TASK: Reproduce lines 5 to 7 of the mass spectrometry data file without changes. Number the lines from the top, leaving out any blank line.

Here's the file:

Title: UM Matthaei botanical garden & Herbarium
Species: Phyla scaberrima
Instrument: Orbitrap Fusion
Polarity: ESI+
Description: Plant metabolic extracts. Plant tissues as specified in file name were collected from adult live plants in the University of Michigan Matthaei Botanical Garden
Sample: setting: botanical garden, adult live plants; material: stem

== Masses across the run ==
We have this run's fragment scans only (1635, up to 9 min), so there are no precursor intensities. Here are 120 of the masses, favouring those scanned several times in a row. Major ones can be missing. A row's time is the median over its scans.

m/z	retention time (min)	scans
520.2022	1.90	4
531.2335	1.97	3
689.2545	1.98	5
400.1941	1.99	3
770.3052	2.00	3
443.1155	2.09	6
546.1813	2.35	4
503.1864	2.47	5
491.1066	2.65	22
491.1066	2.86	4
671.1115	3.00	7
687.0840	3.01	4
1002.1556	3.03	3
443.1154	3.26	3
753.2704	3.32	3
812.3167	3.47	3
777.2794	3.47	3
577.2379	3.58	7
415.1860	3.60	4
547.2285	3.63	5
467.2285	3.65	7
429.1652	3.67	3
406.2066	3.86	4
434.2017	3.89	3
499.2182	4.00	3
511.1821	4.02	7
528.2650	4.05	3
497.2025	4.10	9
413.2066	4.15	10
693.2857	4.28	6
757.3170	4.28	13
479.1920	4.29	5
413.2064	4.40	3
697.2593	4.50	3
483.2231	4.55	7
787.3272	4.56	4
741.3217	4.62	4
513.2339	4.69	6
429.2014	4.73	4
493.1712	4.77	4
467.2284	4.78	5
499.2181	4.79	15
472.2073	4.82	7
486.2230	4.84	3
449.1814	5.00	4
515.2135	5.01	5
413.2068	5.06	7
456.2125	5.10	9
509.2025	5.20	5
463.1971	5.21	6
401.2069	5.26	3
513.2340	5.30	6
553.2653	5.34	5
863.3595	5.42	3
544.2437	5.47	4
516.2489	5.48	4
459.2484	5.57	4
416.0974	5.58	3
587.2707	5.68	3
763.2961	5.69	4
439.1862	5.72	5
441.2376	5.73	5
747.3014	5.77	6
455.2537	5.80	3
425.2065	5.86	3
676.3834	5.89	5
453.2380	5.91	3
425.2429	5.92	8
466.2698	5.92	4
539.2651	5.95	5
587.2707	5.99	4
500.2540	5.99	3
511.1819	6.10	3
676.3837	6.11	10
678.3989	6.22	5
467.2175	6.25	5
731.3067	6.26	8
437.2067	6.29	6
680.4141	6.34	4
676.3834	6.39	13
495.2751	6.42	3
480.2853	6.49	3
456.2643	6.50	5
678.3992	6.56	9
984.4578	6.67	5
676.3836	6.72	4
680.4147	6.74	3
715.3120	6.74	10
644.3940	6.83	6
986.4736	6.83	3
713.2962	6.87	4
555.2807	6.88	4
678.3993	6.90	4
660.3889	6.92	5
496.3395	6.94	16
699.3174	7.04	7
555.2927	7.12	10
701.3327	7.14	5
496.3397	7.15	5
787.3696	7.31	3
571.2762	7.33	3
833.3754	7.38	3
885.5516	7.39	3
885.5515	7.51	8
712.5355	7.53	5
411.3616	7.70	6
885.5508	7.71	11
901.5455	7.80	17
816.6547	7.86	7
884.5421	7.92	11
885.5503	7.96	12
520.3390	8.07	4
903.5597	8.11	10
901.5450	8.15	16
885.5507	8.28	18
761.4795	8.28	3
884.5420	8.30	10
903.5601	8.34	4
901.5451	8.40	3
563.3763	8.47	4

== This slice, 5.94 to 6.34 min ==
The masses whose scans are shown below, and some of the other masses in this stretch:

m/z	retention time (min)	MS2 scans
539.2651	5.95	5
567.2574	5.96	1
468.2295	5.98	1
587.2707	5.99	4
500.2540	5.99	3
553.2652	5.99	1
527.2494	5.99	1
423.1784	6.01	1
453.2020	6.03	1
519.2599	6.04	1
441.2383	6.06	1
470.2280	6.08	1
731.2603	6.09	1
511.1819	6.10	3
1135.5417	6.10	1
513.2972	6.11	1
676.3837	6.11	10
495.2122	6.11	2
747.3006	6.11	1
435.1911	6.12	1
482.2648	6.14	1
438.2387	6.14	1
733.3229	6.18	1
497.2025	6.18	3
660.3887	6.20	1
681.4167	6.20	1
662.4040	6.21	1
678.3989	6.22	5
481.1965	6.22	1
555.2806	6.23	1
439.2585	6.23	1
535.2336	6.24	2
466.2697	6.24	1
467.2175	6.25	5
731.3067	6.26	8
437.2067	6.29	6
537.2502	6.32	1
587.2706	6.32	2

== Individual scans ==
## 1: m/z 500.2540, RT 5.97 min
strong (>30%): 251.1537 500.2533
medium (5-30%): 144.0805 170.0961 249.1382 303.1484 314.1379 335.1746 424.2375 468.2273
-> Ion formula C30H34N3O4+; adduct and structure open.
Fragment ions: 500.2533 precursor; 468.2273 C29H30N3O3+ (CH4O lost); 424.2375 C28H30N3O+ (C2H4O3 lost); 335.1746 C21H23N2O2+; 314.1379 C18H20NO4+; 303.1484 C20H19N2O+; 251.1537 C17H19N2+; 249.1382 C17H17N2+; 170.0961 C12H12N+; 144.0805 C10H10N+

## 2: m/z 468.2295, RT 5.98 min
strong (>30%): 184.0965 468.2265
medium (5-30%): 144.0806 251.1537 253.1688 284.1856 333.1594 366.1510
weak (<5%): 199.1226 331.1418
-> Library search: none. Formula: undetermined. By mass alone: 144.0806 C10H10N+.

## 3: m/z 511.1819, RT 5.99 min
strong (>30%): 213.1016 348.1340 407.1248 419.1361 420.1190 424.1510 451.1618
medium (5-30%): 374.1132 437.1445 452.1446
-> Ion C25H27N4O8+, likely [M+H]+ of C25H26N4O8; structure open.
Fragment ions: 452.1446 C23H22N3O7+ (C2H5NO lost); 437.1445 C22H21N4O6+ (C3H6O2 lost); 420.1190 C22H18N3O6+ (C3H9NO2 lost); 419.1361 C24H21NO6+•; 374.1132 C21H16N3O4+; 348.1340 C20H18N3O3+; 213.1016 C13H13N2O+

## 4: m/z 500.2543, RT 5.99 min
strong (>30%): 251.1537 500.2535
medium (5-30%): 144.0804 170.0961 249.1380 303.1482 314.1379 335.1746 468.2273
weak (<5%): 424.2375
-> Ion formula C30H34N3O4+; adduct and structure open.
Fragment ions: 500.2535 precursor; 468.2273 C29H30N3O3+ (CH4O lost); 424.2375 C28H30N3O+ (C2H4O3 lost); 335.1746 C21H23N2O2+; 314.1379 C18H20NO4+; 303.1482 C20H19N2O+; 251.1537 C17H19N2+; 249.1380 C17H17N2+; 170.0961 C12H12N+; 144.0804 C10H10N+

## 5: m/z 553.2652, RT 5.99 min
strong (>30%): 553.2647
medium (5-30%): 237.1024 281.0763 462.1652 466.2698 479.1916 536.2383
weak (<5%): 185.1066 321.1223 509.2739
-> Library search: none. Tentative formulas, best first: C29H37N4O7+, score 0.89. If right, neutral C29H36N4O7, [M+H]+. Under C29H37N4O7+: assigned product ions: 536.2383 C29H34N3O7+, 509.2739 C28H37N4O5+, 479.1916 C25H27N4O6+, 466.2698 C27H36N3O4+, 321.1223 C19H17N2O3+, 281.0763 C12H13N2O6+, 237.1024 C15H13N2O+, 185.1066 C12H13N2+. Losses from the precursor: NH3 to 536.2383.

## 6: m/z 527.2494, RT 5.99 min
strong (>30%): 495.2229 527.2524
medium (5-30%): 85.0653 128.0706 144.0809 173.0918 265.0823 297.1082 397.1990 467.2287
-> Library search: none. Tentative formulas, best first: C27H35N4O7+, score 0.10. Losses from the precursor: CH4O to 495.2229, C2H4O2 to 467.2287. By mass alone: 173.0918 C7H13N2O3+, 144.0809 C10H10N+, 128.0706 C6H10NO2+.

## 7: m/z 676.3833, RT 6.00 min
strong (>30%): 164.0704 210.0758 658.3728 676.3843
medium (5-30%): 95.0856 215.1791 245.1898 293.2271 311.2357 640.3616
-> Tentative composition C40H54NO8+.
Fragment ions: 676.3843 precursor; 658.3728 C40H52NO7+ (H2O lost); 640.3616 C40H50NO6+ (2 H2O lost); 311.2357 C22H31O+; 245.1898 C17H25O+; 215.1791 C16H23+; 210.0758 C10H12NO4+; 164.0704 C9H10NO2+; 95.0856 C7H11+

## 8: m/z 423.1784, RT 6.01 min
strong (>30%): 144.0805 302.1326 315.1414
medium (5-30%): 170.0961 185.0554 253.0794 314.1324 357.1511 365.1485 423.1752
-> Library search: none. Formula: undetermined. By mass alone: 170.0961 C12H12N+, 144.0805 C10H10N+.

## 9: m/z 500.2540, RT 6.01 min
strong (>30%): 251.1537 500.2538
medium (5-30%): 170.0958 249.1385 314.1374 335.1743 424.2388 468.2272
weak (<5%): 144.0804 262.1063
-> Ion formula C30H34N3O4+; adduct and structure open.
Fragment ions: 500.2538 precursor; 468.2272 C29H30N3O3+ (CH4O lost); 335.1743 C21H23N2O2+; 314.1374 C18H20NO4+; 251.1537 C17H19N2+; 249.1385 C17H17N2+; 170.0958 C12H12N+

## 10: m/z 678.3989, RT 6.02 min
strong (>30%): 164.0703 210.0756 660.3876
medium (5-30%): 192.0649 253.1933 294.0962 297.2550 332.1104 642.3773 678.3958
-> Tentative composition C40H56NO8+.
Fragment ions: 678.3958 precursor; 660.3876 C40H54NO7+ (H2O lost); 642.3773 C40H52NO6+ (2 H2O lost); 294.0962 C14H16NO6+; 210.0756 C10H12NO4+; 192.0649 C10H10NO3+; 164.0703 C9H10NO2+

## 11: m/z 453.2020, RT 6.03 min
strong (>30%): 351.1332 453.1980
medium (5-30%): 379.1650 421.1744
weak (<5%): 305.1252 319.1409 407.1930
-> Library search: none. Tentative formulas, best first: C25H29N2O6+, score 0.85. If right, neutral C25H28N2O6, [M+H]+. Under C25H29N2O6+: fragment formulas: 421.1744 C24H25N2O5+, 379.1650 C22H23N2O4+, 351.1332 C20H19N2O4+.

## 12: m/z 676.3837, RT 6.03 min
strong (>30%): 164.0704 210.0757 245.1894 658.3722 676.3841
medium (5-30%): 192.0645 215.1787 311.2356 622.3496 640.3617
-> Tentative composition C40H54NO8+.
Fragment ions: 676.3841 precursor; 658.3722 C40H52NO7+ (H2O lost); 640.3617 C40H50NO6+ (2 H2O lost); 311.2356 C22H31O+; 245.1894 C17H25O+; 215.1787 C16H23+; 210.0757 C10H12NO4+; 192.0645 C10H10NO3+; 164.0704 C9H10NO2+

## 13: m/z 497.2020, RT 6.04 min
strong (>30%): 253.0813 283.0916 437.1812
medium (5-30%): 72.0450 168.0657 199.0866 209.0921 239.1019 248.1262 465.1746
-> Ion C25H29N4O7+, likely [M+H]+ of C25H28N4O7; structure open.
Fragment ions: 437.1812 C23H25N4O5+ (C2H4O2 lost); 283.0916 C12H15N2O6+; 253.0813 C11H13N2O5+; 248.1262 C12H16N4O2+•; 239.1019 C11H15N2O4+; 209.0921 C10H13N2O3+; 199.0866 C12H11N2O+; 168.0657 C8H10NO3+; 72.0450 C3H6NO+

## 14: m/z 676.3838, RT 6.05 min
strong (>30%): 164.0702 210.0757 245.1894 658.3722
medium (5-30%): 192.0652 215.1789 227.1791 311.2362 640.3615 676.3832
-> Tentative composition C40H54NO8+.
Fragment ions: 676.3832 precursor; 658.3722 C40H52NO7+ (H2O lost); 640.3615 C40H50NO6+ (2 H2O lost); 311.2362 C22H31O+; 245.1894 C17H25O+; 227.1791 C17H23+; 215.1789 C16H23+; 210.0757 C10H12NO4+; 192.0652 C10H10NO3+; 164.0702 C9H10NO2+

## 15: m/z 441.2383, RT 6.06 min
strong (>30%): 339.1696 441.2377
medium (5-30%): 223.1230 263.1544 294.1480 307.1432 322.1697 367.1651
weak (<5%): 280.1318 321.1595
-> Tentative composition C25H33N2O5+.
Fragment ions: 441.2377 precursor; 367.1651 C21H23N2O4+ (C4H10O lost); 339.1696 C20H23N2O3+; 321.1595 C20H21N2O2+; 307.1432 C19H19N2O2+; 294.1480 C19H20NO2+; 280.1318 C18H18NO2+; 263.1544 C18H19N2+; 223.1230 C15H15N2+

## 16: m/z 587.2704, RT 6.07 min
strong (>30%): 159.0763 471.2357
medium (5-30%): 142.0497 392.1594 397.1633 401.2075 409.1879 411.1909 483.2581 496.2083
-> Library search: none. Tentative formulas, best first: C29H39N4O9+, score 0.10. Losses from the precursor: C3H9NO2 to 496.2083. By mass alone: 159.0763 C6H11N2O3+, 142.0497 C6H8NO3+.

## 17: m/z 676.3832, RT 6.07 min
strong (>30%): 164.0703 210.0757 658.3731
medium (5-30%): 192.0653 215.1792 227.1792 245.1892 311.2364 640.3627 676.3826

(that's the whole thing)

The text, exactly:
Description: Plant metabolic extracts. Plant tissues as specified in file name were collected from adult live plants in the University of Michigan Matthaei Botanical Garden
Sample: setting: botanical garden, adult live plants; material: stem

== Masses across the run ==